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Hezbollah Takes Southern Lebanon Hostage

Hezbollah forces have taken over more than a hundred villages to store their heavy artillery, and their command posts are near schools and hospitals.

by
Richard Landes

Bio

July 9, 2010 - 12:00 am

In an unprecedented move, the Israeli Defense Forces have released sensitive intelligence information about the situation in southern Lebanon (available at the IDF blog). Hezbollah forces have taken over more than a hundred villages to store their heavy artillery, and their command posts are near schools and hospitals.

This represents a major shift in strategy for Hezbollah since 2006, when they stored most of their weaponry away from habitations, as befits any army that claims to want to protect its own people. But the IDF hit most of their supply in the first days of hostilities.

Hezbollah improvised by hiding behind civilians in order to shield themselves from attack while they fired at civilian targets in Israel. In a notorious incident, when an Israeli missile hit the foundation of a building near Qana in early 2006, Israeli spokeswoman Miri Eisen apologized profusely for the incident — which the media turned into a ghoulish production — assuring the world that if Israel had known that there were children in the building, they never would have fired at it.

The unintended results of this open and overriding concern for the safety of Lebanese civilians, combined with the almost addictive need on the part of Hezbollah to target Israel at any cost, has produced the current situation in which Hezbollah has essentially taken the civilians of southern Lebanon hostage. Behind the shield of these civilians, any of whose deaths the media will lay at the feet of Israel, this fanatic Shia militia has assembled an army of some 20,000 soldiers and some 40,000 short-, medium-, and long-range missiles, some hundred of which can hit Tel Aviv. In the case of renewed hostilities, these encampments would be capable of sending over 700 rockets a day into Israel.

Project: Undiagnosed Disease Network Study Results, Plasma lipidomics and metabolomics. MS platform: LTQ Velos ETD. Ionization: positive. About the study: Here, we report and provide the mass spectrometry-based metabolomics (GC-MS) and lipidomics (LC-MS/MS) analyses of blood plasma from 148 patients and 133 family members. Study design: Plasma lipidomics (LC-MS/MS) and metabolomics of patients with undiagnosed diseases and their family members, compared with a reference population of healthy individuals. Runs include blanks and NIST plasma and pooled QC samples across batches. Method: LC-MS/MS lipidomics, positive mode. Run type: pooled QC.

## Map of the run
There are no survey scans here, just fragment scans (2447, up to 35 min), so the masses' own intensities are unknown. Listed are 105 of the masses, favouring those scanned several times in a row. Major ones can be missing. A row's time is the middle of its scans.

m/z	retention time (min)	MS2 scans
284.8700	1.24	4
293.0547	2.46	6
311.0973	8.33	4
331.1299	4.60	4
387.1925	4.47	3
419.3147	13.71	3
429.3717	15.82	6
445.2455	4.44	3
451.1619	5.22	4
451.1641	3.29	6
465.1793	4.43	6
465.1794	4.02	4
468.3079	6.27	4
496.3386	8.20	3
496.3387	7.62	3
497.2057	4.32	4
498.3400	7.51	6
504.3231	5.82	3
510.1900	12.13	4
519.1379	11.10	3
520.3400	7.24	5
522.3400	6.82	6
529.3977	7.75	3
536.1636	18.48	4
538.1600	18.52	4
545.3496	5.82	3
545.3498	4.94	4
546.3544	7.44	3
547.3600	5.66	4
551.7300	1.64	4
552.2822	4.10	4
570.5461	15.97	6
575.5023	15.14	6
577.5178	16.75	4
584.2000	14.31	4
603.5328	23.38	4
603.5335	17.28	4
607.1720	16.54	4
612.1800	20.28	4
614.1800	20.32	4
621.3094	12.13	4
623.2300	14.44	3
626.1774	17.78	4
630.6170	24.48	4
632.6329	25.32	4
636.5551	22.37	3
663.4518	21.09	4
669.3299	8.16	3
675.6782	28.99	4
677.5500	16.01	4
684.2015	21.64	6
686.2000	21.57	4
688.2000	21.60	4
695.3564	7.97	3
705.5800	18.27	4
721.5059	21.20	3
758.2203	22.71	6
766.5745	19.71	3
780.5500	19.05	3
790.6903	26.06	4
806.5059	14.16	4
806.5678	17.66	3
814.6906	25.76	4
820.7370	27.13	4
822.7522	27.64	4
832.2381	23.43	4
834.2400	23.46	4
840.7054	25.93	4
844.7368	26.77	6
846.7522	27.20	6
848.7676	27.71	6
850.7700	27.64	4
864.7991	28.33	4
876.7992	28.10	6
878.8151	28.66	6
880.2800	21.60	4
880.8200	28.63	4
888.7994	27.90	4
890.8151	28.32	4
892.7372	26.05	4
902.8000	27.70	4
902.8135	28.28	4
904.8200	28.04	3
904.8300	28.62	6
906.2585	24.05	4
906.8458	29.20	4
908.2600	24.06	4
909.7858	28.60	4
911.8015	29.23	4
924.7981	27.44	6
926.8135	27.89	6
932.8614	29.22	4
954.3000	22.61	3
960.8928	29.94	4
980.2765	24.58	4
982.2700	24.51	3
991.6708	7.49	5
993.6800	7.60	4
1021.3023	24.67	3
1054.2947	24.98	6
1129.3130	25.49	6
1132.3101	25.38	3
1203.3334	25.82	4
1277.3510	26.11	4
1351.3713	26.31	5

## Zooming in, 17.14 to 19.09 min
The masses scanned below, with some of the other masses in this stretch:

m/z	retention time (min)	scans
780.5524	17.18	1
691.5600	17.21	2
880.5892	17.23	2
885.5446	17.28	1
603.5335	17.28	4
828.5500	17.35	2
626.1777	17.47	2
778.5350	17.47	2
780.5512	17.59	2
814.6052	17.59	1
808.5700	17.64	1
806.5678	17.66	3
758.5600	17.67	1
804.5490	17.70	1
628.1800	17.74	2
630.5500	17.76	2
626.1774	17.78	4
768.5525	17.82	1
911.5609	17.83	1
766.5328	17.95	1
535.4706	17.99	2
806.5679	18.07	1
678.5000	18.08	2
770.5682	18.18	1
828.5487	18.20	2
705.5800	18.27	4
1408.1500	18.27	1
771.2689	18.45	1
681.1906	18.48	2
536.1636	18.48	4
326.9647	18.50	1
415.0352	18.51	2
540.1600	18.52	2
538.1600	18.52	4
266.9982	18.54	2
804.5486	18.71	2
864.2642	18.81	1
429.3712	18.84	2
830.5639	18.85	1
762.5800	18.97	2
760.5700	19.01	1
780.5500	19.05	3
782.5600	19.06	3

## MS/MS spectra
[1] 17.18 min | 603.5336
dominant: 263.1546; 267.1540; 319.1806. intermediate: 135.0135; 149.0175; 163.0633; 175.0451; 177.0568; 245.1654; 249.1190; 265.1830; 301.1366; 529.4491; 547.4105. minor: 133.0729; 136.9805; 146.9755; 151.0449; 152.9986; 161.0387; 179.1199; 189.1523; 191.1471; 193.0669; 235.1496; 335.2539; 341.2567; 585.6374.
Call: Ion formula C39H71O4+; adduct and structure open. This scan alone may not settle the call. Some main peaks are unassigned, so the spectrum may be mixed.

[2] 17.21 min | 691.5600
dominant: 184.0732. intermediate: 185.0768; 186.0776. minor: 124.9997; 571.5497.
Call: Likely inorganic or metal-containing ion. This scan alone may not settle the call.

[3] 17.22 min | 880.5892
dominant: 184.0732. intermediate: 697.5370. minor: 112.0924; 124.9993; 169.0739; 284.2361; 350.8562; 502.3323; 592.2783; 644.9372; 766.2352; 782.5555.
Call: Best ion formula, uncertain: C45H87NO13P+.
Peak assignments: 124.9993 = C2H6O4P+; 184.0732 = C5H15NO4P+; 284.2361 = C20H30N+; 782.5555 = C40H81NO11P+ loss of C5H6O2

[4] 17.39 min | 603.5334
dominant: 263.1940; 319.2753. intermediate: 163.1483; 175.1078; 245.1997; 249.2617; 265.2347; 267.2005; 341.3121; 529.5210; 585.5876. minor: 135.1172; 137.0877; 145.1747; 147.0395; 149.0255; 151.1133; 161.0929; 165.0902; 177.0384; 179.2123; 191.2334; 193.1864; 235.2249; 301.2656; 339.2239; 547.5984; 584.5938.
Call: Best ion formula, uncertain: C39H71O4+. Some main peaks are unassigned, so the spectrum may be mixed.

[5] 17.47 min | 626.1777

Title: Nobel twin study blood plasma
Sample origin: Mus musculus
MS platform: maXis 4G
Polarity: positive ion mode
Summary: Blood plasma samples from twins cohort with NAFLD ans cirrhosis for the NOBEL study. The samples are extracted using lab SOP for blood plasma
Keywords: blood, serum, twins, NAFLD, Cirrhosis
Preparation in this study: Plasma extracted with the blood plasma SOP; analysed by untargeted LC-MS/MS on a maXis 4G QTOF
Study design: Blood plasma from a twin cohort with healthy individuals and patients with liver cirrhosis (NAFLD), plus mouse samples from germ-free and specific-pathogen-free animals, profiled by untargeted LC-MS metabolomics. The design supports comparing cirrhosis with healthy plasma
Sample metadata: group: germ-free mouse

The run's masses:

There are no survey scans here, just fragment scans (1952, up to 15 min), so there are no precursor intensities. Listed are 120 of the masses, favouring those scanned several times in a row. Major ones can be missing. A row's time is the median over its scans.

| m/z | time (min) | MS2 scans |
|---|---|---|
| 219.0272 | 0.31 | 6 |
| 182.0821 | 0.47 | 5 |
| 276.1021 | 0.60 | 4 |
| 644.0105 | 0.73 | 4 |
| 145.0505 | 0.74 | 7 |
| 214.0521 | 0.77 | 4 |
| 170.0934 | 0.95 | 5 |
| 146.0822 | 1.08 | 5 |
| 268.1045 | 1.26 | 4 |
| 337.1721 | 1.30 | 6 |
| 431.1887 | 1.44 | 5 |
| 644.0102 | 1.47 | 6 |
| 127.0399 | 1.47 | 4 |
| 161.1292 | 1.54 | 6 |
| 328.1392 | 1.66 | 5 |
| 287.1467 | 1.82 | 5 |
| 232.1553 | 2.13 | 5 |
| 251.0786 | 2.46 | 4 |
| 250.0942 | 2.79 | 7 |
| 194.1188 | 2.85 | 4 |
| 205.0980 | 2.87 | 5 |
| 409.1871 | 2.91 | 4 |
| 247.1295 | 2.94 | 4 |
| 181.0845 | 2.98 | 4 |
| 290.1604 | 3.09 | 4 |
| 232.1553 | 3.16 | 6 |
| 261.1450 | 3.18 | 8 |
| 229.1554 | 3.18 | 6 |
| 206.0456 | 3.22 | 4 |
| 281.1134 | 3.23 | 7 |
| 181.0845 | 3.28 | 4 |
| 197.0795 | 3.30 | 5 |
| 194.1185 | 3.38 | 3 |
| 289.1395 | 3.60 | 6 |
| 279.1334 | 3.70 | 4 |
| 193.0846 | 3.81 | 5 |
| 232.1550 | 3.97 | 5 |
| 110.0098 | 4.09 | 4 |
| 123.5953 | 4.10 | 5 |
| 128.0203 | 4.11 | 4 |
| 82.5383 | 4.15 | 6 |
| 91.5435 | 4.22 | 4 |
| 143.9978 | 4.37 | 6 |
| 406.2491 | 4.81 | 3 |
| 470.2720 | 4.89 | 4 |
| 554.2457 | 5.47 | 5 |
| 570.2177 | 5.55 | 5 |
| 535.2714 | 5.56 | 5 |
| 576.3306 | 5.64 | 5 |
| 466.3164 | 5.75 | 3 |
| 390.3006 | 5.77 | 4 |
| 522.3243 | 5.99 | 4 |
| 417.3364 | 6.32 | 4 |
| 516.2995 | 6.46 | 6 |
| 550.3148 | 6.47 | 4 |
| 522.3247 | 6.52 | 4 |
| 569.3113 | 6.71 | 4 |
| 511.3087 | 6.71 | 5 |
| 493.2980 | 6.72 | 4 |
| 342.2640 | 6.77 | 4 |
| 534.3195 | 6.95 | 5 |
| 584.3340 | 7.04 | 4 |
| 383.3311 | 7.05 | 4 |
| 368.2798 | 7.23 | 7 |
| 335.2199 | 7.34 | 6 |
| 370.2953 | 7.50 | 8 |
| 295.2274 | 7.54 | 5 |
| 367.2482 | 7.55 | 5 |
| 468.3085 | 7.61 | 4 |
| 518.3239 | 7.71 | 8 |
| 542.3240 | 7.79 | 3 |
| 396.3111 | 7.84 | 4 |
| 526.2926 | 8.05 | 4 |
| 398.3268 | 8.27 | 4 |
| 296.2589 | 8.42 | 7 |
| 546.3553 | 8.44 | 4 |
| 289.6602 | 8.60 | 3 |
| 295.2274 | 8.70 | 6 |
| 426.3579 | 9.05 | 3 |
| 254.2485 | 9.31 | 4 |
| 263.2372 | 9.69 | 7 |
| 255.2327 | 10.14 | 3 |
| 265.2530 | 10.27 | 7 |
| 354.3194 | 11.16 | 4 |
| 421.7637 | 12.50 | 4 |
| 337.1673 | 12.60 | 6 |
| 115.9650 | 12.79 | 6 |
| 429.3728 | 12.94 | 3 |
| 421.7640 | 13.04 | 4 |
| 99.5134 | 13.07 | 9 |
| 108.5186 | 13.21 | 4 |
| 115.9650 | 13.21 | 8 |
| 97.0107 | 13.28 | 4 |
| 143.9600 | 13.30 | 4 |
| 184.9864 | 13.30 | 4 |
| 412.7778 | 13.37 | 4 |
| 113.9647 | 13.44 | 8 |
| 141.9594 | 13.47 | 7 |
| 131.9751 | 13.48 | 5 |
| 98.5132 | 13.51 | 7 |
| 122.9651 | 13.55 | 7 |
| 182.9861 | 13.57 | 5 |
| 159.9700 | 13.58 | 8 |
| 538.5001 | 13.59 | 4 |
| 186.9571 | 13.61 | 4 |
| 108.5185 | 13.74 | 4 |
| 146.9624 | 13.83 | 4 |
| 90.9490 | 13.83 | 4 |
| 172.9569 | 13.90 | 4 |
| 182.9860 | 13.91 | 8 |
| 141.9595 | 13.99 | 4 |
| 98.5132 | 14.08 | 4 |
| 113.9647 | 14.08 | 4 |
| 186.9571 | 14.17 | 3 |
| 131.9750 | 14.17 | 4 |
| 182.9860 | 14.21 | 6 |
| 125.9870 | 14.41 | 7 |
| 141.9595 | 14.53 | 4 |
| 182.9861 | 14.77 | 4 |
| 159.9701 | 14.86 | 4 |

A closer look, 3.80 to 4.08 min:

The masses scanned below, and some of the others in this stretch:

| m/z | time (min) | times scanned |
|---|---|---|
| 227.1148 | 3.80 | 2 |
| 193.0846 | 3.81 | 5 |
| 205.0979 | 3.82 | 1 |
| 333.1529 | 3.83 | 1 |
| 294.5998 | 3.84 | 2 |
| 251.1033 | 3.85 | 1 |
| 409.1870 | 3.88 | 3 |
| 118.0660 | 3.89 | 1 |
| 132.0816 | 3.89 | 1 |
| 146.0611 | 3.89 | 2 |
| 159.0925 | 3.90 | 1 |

In this context, it’s worth remembering the Francop, the ship laden with arms from Iran sent to Hezbollah and intercepted by the IDF. There were roughly 10,000 rockets found on the Francop, two and half times the number of rockets fired at Israel during the 2006 summer war.

We gain glimpses of the costs of this process over the last four years. In August of the same year, villagers attacked some Hezbollah operatives and tried to kick them out of the village. Their concerns were confirmed in the village of Tayr Filsay in October 2009, when one of the weapons store houses blew up. Hezbollah cordoned off the area to remove the rest of the weapons before they would let the Lebanese army or UNIFIL in to inspect.